Chrysler Sales Drop Eight Percent in January 2010

When it comes to sales, it’s all about new product. For the time being, Chrysler doesn’t have much of that, which may help to explain why sales in January 2010 slid 8 percent to 57,143 units.

Some may question the decision to split the Ram pickups from the Dodge brand, but it did help the latter to post a sales increase, something Chrysler’s other three brands were unable to do. Dodge itself managed to eke out a 1-percent sales increase, while Chrysler sales fell 2 percent. Jeep sales were down 7 percent, while the Ram brand dropped 25 percent.

The Journey crossover continues to be the sales star at Dodge. 4790 examples were sold, marking a 55-percent increase over January 2009. Other notables included the Avenger sedan, up 44 percent to 3134 units, and the Grand Caravan, which jumped 34 percent to 4298. Caliber sales were up a scant 4 percent, while Challenger and Viper sales dropped 39 and 80 percent, respectively.

At Chrysler, the picture is slightly more grim. The Sebring witnessed a huge rebound, as sales jumped 85 percent to 3593 units. The Town & Country minivan continues to be the top seller, with 4531 examples (a 6-percent increase) moving off showroom floors. The remainder of the lineup, however, was sagging — 300 sales were down 26 percent, and sales of the ancient PT Cruiser dropped 32 percent.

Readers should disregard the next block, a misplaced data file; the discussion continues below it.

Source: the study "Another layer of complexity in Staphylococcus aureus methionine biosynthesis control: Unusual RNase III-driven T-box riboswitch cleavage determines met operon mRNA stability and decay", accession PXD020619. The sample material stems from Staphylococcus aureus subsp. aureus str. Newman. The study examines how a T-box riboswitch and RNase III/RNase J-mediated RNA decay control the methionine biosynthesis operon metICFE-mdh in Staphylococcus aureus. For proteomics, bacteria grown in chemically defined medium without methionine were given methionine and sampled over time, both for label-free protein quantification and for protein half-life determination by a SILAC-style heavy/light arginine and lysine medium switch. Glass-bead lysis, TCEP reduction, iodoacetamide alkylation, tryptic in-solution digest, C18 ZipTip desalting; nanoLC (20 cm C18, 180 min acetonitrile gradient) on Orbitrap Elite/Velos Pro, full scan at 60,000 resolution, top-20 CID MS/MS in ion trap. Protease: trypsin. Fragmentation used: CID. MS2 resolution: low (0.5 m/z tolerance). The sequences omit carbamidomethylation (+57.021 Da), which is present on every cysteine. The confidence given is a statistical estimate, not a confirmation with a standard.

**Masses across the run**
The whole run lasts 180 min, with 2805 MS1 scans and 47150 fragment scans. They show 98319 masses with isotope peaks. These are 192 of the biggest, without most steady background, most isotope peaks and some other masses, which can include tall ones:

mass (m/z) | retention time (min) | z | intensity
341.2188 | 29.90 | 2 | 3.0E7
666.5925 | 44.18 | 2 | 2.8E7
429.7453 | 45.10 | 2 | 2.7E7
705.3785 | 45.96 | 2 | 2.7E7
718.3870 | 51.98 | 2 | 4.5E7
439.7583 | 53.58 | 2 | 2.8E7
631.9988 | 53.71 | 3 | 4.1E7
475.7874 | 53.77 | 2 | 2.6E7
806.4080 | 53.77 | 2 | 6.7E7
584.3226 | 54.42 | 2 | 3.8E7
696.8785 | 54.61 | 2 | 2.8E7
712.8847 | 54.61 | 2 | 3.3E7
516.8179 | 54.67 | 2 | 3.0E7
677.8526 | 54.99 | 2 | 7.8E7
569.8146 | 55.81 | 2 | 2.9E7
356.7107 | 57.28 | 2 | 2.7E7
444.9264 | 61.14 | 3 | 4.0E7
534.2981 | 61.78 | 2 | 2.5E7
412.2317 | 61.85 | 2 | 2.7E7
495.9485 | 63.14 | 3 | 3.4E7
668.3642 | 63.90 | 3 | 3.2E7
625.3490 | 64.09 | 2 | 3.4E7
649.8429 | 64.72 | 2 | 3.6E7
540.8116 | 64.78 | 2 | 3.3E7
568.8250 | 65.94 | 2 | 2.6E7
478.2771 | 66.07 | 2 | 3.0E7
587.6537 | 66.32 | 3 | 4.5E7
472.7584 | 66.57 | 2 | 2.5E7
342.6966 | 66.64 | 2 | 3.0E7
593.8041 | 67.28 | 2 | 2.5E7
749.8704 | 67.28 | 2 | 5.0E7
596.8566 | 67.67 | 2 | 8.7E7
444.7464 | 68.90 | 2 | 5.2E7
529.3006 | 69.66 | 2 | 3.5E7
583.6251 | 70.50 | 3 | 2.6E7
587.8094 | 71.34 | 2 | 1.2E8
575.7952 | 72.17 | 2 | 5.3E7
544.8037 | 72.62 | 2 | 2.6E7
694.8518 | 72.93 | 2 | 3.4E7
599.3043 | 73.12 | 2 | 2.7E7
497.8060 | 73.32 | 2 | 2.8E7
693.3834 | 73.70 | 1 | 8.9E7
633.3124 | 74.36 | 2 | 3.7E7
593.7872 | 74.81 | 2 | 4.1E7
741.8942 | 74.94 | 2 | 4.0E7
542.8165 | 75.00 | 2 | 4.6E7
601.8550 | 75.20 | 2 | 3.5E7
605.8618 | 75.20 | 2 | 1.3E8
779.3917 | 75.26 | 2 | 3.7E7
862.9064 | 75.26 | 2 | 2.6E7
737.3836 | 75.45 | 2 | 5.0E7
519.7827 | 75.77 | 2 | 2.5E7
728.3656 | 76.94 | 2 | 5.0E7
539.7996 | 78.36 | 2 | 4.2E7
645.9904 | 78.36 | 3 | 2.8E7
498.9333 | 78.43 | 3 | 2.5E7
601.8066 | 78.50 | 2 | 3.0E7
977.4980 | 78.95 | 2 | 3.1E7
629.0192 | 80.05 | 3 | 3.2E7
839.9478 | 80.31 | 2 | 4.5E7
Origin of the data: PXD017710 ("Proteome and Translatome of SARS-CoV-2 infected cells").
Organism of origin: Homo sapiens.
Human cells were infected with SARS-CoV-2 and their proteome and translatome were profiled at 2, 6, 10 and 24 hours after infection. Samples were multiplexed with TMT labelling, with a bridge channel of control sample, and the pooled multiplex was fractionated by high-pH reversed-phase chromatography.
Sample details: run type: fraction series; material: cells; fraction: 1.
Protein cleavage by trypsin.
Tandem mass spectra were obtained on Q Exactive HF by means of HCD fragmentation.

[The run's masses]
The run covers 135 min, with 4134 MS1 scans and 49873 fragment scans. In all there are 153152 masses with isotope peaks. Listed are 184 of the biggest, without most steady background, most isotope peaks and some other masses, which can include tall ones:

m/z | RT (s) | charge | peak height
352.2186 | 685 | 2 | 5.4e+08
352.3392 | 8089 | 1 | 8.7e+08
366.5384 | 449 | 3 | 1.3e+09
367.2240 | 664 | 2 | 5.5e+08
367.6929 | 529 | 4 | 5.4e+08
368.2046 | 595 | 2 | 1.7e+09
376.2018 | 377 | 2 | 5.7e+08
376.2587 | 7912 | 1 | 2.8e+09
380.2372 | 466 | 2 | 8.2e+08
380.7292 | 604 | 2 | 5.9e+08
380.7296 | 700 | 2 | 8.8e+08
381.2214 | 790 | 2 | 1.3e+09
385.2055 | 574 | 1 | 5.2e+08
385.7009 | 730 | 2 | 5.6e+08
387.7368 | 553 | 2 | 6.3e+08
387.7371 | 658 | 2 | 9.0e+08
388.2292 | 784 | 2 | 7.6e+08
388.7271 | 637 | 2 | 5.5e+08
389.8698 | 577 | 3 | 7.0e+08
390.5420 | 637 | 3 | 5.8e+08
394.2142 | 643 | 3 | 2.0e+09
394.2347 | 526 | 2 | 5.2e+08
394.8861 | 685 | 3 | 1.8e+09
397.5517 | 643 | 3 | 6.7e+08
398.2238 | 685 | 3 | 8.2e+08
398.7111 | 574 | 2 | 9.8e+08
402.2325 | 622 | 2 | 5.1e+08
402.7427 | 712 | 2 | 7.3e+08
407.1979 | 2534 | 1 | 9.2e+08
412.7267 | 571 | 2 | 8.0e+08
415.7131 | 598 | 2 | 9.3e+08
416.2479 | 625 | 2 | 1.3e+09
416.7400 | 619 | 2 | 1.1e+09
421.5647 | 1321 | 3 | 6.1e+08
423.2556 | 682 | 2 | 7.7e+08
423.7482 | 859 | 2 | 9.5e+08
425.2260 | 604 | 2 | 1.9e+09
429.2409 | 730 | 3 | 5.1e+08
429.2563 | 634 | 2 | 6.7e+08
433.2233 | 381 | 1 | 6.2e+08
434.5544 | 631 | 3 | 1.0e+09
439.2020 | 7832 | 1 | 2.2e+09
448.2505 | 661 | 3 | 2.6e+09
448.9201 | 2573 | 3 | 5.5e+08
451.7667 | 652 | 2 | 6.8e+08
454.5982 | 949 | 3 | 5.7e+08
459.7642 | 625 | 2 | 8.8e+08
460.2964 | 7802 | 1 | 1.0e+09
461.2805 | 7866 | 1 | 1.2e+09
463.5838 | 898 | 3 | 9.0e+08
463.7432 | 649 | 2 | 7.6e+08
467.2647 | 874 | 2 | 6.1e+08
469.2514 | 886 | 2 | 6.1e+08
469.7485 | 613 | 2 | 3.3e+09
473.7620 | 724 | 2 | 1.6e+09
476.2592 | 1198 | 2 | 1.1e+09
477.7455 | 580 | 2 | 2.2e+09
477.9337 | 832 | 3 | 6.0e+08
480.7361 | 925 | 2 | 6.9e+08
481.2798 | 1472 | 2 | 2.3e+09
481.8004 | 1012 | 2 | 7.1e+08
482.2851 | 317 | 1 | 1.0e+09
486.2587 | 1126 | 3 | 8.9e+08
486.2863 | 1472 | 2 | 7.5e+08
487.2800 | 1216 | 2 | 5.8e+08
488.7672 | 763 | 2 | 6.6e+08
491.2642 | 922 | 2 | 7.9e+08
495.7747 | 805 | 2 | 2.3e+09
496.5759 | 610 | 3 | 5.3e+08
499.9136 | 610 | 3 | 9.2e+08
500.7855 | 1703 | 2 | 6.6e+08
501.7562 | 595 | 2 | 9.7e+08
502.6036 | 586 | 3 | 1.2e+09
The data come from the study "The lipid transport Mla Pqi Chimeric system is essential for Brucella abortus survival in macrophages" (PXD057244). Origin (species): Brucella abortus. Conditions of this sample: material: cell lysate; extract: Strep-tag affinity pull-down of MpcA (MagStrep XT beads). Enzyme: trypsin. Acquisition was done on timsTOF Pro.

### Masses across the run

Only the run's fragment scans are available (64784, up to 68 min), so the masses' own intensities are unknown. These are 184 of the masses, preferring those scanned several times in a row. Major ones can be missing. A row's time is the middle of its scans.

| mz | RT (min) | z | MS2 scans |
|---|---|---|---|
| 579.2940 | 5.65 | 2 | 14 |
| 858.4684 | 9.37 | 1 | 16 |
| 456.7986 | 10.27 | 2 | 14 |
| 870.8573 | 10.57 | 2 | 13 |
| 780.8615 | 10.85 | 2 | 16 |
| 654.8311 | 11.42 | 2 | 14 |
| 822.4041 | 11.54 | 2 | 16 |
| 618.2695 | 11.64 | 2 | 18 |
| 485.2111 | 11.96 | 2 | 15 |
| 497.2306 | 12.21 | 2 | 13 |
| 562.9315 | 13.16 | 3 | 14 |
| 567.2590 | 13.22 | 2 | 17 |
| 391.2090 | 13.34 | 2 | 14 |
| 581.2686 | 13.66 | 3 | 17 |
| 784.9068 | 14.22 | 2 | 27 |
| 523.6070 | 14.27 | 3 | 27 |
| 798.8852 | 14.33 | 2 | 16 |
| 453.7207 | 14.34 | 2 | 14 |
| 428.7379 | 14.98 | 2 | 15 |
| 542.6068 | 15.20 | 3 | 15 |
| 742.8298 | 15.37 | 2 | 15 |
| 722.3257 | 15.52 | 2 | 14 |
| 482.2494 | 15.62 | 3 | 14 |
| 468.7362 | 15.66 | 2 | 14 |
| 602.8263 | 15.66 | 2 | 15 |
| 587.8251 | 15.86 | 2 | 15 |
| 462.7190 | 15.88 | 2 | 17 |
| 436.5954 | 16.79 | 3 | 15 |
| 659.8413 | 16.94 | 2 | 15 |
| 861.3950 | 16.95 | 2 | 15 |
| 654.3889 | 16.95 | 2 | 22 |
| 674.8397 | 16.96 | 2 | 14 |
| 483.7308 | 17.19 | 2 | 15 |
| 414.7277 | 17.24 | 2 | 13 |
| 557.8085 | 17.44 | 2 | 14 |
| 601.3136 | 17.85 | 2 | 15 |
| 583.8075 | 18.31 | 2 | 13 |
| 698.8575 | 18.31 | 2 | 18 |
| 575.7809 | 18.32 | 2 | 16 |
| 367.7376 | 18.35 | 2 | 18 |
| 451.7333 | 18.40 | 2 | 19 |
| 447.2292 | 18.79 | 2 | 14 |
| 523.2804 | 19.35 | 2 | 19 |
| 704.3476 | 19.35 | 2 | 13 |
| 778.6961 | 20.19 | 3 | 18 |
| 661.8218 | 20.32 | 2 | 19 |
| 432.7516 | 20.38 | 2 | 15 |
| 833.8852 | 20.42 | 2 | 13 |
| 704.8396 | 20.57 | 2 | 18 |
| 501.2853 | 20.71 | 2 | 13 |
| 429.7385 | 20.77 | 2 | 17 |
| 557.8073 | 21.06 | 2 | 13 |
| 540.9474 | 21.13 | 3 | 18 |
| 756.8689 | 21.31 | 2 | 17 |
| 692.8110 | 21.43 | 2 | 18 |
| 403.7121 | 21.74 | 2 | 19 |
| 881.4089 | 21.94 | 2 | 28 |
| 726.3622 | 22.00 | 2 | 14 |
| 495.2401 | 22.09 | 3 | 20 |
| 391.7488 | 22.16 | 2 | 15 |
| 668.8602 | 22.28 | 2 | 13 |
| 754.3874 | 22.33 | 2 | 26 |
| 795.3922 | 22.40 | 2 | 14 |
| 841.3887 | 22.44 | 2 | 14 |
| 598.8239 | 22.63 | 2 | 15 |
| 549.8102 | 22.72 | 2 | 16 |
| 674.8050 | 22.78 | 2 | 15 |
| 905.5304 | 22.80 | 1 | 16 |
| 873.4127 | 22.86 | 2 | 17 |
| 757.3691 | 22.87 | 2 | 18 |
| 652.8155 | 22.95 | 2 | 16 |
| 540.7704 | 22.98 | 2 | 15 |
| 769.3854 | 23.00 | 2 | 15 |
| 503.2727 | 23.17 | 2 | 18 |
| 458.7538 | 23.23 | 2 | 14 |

Jeep saw sales of its compact Compass skyrocket 52 percent to 1244 units, although the similar Patriot slid 7 percent to 1972 vehicles. The Grand Cherokee and Commander posted gains, up 6 and 22 percent, respectively. The Wrangler remains the brand’s best-selling vehicle with 4888 copies sold in January, but is still off last year’s number of 6362 units. The number-three seller, the Liberty, fell 11 percent to 2987 vehicles.

Slow truck sales truly hurt the Ram brand, which is comprised entirely of trucks. Sales of the new Ram pickup (especially in 1500 form) have helped bolster Chrysler as a company, but even Chrysler’s best-selling vehicle saw sales slide 22 percent. Dakota sales, meanwhile, dropped 32 percent to 994 vehicles.

Source: Chrysler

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